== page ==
While the EU caved earlier this week to demands that they drop key climate provisions and punitive taxes aimed at cutting greenhouse gas pollution, Polish farmers on Friday launched a series of protests against EU climate policies as well as the economic prioritization of cheap Ukrainian imports over their own.
The strike, scheduled to last around 30 days, will include more of what we’ve seen across Europe over the past month; blocked roads, protests at government offices, and likely clashes with the police.
There have been more than 250 protests scheduled around the country, which began at 10 a.m. local time on Friday by farmers who say their “patience has run out,” according to Notes from Poland.
“We have no other choice,” said Marcin Wilgos, an organiser of the protest in Dorohusk at the border with Ukraine, in a statement to AFP, while standing next to a banner demanding that the EU ban Ukrainian grain and sugar.
According to Poland’s farmers’ trade union “Our patience has run out. Brussels’ position on the last day of January 2024 is unacceptable for our entire agricultural community,” adding “Additionally, the passivity of the Polish authorities… regarding the import of agricultural produce and food products from Ukraine leave us with no other choice but to declare a general strike.”
The farmers also called for the easing of ‘green’ requirements introduced by the EU, as well as those included in the bloc’s upcoming Green Deal.
“They’re talking about climate protection. But why should it be done at farmers’ expense?” said 62-year-old farmer Janusz Bialoskorski, protesting in Poznan, northwest Poland. “We do not produce plastics polluting the oceans, we do not build cruise ships that pollute the environment nor do we fly to Davos on our jets.“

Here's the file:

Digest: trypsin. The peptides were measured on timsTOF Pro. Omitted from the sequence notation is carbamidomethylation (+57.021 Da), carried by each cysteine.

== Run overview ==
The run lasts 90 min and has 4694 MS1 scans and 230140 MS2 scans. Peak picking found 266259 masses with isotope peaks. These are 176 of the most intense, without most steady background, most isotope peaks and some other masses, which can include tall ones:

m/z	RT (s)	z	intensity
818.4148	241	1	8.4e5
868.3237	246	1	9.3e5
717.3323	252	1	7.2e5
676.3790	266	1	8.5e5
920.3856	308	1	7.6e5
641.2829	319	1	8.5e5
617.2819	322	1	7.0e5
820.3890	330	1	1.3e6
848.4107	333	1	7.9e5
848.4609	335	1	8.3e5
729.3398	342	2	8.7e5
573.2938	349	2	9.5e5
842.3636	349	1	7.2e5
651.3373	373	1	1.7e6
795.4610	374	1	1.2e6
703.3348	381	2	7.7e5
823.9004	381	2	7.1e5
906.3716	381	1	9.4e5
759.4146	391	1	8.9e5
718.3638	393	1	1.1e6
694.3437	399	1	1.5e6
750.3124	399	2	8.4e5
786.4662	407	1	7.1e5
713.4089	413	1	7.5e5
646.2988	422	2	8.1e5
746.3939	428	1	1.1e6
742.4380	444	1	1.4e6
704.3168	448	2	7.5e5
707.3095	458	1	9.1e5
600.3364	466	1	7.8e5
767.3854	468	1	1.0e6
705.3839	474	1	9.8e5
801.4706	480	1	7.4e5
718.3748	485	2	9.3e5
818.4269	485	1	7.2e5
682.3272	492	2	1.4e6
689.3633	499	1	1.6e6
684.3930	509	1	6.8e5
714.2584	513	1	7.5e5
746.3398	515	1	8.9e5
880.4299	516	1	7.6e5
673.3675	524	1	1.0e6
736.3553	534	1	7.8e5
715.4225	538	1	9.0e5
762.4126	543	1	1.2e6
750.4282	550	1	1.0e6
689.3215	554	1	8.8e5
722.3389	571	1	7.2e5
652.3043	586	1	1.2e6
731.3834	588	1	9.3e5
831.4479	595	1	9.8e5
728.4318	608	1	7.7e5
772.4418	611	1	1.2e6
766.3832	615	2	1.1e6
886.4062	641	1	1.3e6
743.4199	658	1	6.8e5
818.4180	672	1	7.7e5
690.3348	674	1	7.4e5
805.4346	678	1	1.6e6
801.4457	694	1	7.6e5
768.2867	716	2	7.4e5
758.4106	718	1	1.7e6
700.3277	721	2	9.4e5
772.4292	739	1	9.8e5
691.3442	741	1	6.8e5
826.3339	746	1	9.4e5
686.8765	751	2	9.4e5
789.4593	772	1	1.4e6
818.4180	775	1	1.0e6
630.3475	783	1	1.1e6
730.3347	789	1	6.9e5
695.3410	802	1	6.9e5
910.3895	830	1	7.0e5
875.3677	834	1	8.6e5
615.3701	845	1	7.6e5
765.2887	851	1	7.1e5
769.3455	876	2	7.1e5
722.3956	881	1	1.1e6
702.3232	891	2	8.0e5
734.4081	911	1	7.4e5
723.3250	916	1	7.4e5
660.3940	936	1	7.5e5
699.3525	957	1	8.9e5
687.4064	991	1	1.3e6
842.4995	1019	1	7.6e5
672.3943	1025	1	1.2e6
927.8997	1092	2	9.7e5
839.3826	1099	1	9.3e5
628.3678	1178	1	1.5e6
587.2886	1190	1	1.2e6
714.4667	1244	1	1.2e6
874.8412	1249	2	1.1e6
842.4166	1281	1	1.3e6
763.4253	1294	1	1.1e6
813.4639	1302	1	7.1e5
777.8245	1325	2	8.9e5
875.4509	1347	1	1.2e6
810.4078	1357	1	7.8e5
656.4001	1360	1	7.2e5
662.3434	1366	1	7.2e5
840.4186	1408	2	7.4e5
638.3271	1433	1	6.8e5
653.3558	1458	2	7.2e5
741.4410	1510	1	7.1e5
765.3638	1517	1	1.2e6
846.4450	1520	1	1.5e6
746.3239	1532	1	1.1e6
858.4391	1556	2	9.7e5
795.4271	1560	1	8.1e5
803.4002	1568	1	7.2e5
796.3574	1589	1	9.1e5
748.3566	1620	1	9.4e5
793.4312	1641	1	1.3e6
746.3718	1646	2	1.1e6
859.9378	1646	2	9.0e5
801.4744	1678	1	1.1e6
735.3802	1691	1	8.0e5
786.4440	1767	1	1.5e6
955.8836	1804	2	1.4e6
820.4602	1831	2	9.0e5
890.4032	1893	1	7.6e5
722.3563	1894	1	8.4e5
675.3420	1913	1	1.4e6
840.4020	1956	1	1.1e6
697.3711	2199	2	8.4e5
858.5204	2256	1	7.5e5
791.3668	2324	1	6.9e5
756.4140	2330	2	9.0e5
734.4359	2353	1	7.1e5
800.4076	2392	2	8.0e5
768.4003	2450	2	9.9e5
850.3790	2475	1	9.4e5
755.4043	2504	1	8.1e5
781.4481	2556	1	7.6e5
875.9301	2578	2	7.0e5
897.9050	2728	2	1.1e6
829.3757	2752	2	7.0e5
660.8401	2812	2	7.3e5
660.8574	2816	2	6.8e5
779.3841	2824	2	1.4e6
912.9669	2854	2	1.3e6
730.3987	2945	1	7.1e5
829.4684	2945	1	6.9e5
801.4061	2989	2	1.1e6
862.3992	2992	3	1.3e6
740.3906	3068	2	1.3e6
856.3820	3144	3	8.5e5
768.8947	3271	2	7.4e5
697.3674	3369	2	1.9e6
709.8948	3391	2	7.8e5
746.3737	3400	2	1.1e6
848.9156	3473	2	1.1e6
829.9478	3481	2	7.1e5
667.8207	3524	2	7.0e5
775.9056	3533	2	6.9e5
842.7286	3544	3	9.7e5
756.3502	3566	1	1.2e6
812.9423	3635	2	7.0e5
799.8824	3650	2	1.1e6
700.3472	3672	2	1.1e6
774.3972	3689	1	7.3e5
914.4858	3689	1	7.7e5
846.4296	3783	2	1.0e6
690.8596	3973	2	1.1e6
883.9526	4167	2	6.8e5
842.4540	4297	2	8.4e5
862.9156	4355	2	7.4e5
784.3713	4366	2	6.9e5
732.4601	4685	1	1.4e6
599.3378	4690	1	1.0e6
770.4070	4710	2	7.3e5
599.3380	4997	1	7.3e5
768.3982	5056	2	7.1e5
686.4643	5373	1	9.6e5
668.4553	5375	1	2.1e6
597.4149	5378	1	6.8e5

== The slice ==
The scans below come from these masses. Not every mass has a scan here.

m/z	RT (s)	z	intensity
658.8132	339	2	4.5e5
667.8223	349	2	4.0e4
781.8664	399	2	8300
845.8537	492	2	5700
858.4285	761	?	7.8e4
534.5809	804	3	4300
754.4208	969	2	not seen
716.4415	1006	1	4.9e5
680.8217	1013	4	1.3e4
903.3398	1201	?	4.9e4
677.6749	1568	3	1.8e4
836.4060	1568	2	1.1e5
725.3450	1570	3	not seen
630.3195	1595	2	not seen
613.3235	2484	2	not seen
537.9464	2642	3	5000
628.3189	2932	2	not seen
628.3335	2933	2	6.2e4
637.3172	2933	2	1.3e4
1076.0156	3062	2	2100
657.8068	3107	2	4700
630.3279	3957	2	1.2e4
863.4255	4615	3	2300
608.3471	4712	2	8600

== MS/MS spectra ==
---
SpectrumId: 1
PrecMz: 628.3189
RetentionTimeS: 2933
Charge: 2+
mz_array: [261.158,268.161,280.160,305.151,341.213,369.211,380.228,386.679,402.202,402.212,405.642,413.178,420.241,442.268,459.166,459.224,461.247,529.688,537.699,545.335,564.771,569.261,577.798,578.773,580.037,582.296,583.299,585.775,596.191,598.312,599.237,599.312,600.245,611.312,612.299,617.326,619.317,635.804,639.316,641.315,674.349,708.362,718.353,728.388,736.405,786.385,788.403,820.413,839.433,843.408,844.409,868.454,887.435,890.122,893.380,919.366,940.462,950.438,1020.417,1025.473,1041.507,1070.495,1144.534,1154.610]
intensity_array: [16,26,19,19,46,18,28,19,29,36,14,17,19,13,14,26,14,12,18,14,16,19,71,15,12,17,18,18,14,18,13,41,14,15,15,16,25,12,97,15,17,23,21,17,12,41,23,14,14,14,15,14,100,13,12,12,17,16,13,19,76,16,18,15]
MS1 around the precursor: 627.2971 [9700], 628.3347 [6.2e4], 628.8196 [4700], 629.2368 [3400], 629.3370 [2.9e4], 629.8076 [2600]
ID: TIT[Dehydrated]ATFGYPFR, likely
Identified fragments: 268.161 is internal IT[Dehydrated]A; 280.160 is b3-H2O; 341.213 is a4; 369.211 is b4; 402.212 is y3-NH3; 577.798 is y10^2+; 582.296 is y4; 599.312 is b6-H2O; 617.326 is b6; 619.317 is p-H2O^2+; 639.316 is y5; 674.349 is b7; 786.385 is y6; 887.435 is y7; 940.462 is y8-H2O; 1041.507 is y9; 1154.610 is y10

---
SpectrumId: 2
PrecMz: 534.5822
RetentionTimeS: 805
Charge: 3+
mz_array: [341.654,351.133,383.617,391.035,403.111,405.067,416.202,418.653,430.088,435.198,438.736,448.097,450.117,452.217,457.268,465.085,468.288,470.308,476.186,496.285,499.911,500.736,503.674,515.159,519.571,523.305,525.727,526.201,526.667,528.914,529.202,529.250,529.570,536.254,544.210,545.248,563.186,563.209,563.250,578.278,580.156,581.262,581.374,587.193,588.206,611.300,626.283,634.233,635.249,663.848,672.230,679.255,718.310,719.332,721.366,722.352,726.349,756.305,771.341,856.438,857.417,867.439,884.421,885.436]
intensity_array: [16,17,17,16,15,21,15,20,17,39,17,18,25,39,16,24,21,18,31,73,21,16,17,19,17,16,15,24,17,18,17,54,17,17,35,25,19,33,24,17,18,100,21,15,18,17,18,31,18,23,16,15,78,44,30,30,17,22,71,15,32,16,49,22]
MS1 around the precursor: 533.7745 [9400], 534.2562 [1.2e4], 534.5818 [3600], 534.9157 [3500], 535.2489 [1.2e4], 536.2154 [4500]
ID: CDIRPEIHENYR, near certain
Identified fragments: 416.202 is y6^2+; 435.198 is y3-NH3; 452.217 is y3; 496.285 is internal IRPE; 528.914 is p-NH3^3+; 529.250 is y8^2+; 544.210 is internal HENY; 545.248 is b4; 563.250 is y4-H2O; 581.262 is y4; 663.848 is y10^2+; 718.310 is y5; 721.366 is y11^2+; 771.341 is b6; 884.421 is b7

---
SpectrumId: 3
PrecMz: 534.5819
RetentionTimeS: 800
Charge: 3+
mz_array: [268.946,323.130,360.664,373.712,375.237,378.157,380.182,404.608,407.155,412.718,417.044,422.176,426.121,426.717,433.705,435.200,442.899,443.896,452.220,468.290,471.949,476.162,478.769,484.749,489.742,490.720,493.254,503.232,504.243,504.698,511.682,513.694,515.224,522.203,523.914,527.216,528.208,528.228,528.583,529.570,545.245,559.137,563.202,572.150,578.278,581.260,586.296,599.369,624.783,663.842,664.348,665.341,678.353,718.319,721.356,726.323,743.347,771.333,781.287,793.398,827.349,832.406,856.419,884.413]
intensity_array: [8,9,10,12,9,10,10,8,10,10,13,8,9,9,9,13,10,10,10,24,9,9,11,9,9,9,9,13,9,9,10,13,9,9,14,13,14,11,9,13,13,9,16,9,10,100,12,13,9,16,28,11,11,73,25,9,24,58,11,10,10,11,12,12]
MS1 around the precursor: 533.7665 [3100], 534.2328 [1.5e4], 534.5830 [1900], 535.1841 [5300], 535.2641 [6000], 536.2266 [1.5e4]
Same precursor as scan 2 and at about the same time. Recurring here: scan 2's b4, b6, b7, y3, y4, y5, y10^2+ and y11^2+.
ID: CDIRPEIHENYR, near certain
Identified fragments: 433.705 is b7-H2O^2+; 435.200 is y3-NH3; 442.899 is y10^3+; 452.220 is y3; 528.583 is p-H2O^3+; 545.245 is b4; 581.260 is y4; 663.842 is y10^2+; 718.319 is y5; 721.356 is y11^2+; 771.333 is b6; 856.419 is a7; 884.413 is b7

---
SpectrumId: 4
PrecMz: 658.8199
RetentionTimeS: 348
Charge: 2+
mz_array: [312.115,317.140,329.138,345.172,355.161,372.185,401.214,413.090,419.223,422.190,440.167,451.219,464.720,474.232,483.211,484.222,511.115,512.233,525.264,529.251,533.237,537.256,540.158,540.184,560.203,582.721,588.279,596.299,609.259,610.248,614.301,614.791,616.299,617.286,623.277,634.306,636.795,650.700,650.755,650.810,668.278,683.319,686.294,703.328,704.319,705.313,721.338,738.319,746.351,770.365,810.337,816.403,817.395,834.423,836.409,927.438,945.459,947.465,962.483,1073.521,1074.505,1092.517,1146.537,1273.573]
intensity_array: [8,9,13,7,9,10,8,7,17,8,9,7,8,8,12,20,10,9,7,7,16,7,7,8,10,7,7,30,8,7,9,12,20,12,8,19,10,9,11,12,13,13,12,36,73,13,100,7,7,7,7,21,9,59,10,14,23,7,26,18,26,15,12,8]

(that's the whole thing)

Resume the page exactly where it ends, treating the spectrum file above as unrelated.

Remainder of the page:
As AFP reports further:
The protests came shortly after Polish truckers staged a two-month blockade of major border crossings to demand the reintroduction of restrictions to enter the EU for their Ukrainian competitors.
The hauliers have suspended the blockade until March but warned they will return to the border if their demands are not met.
Poland has been among Ukraine’s staunchest supporters during Russia’s nearly two-year invasion, but frictions over grain import restrictions introduced by Poland and four other EU countries in June have further strained ties between the allies.
Polish Agriculture Minister Czeslaw Siekierski told state radio on Friday that “complete” bans on imports could be imposed on other groups of products as well.
“It may be needed for sugar, if the influx is too large. It may be needed for poultry,” Siekierski said, adding that the government intended to raise the issue in talks with Kyiv.
Asked about the protests, Siekierski said the farmers had “legitimate expectations and demands” to limit imports from Ukraine, which farmers say are unfairly driving down prices.
According to Polish farmers, competition from Ukraine has crushed their earnings, as Ukrainian producers are not required to adhere to EU rules on regulations such as animal welfare.
“The glut of products from Ukraine, produced not in accordance with EU standards and procedures, is a huge burden for us,” said Wilgos.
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